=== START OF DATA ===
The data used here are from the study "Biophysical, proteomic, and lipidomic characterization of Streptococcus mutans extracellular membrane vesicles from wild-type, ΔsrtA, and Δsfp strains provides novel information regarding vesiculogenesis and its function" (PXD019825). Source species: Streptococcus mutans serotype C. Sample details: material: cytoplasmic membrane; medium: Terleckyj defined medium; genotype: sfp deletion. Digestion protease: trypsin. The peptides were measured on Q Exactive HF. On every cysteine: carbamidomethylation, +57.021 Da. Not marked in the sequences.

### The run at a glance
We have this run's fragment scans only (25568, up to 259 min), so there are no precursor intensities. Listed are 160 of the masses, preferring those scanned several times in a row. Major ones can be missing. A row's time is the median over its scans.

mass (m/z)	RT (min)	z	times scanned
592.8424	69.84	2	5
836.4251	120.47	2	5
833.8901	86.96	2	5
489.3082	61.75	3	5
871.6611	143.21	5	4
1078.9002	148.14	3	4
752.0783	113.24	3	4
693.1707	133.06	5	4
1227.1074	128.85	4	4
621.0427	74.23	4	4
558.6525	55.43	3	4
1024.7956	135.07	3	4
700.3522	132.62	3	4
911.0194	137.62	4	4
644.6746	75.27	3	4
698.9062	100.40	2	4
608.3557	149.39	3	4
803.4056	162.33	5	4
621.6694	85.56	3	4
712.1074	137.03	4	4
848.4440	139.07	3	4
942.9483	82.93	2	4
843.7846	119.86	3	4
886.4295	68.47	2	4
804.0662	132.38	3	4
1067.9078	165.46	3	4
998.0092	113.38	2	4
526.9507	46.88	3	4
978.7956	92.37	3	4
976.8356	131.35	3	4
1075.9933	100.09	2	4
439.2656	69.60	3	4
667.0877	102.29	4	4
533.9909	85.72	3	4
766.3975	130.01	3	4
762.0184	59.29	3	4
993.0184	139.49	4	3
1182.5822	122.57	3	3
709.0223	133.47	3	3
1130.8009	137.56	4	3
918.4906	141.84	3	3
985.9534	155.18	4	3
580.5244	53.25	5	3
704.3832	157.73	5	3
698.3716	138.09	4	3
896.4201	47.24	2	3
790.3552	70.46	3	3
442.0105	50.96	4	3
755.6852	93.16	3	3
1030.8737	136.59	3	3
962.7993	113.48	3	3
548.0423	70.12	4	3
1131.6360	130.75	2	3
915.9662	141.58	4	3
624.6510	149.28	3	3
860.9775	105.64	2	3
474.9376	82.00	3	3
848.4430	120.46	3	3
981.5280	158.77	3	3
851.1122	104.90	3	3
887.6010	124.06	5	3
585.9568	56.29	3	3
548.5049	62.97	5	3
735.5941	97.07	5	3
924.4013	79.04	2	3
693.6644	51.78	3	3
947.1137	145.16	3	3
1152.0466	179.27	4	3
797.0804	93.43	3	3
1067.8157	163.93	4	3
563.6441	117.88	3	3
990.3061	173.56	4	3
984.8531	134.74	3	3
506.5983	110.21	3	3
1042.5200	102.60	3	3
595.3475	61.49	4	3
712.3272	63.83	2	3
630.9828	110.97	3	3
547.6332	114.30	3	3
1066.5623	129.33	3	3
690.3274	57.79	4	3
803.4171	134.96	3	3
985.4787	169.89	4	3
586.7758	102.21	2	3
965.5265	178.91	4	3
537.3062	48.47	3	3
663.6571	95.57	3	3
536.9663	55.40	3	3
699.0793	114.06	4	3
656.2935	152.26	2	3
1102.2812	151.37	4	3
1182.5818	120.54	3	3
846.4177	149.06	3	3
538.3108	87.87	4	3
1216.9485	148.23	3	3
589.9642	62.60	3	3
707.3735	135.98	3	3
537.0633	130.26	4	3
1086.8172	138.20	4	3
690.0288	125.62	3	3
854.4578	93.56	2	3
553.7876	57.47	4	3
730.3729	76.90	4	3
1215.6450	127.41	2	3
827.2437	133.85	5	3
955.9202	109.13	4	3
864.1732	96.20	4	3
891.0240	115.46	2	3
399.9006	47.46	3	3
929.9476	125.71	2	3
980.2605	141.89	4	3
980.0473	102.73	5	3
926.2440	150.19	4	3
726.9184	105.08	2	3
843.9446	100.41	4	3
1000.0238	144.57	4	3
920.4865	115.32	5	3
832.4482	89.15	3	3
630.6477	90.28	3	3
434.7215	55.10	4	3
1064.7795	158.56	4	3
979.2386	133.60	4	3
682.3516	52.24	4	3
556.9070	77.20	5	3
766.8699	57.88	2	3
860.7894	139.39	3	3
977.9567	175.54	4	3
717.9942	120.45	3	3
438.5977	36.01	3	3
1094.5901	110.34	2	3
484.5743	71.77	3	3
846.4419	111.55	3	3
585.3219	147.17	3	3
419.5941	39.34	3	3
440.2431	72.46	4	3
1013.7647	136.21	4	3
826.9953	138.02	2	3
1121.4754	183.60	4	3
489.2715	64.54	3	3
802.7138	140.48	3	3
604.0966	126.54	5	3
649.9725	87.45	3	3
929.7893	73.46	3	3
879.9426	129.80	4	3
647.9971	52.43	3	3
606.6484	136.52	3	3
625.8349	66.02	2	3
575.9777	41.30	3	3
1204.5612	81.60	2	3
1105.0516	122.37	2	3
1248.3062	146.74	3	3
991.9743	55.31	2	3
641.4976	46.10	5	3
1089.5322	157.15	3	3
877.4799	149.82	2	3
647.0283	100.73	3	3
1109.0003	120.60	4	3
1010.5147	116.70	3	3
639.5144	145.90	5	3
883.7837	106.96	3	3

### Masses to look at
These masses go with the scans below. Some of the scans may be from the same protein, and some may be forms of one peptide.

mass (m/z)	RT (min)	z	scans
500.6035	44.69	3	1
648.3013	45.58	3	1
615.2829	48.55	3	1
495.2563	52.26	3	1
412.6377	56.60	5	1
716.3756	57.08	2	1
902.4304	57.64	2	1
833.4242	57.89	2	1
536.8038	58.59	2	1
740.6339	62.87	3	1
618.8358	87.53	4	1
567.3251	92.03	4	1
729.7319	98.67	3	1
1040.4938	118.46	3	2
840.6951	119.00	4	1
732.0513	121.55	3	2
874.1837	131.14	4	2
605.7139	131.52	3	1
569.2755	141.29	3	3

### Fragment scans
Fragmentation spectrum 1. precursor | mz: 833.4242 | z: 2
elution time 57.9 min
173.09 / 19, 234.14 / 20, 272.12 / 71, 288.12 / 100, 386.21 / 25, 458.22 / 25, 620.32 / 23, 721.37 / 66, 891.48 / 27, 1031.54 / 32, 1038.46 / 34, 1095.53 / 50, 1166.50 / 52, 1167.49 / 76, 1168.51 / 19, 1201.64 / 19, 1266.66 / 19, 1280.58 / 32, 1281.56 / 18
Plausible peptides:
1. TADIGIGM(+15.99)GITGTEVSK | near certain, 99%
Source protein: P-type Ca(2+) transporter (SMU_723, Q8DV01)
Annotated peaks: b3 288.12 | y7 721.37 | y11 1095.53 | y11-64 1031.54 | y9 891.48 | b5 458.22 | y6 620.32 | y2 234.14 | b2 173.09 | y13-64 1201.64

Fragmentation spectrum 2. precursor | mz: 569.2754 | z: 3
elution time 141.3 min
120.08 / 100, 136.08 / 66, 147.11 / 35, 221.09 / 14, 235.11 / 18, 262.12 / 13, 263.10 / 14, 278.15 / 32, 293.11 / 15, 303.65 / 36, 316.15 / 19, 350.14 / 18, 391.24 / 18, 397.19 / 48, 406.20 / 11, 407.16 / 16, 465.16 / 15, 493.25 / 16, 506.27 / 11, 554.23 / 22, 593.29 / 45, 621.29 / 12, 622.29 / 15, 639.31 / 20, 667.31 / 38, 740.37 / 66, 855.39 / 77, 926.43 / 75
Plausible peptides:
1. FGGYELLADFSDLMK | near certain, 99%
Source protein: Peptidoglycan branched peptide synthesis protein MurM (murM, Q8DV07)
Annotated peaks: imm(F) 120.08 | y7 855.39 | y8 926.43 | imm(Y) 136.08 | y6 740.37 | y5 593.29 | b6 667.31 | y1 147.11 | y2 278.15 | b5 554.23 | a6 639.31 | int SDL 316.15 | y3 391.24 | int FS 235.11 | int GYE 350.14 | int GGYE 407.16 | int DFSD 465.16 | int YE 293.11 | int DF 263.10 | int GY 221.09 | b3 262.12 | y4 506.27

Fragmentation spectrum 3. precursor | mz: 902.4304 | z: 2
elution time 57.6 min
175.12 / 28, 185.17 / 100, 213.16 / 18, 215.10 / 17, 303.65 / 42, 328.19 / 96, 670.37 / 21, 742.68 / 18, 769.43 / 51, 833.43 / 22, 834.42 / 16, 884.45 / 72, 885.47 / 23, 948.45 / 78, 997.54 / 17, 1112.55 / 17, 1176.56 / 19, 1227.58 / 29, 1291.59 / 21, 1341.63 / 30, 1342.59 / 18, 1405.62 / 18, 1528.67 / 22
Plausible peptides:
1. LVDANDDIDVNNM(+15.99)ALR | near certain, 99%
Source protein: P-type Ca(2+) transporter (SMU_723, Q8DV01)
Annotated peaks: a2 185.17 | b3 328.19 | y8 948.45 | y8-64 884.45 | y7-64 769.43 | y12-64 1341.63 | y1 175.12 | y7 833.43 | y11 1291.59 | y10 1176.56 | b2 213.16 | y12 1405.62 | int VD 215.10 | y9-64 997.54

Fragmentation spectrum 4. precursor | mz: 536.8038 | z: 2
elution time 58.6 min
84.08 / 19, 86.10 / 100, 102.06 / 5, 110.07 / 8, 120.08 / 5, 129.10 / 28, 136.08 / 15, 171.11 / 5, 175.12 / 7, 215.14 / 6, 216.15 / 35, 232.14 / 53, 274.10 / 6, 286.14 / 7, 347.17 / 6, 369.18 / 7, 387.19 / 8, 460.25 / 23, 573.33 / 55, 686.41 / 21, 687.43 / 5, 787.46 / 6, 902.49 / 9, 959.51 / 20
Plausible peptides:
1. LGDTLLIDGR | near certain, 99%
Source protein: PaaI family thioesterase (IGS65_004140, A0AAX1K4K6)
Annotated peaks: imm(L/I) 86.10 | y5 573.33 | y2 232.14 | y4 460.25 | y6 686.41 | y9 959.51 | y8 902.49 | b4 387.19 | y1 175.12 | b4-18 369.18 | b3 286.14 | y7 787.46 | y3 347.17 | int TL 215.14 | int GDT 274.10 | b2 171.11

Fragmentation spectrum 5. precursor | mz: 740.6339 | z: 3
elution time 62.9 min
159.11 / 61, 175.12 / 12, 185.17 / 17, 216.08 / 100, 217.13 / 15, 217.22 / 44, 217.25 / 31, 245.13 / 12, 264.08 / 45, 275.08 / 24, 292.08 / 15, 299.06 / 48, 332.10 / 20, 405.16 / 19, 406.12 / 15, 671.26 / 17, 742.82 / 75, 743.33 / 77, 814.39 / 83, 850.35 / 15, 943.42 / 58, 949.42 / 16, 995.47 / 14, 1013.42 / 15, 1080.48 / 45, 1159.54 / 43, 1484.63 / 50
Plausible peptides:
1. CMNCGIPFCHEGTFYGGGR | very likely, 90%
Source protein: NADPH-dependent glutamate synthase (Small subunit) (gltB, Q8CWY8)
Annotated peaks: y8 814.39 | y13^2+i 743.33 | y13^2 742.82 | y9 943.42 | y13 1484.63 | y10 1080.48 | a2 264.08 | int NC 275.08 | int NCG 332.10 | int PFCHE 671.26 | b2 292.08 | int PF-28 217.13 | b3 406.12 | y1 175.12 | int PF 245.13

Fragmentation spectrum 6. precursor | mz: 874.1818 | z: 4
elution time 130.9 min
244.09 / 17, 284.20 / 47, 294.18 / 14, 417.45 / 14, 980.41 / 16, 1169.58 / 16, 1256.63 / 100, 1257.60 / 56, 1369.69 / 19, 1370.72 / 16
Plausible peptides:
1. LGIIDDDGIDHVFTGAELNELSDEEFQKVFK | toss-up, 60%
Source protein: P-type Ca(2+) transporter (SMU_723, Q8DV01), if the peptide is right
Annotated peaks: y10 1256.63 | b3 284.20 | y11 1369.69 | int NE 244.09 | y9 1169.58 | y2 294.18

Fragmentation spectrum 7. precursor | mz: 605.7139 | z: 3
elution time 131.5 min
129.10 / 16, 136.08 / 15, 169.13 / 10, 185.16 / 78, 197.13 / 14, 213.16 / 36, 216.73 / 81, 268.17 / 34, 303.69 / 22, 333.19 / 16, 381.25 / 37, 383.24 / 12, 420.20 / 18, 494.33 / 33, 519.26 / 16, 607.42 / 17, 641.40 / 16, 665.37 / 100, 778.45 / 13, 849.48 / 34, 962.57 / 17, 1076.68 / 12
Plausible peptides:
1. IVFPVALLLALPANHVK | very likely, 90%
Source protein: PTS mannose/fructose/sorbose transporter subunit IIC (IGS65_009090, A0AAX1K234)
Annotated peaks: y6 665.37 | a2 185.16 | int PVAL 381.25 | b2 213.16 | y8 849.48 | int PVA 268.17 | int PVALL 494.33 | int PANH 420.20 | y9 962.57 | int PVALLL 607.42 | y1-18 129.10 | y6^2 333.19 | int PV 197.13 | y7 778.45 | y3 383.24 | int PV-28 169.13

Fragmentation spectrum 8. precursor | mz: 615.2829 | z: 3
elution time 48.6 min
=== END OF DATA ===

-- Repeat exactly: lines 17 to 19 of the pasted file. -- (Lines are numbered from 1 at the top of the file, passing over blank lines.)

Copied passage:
700.3522	132.62	3	4
911.0194	137.62	4	4
644.6746	75.27	3	4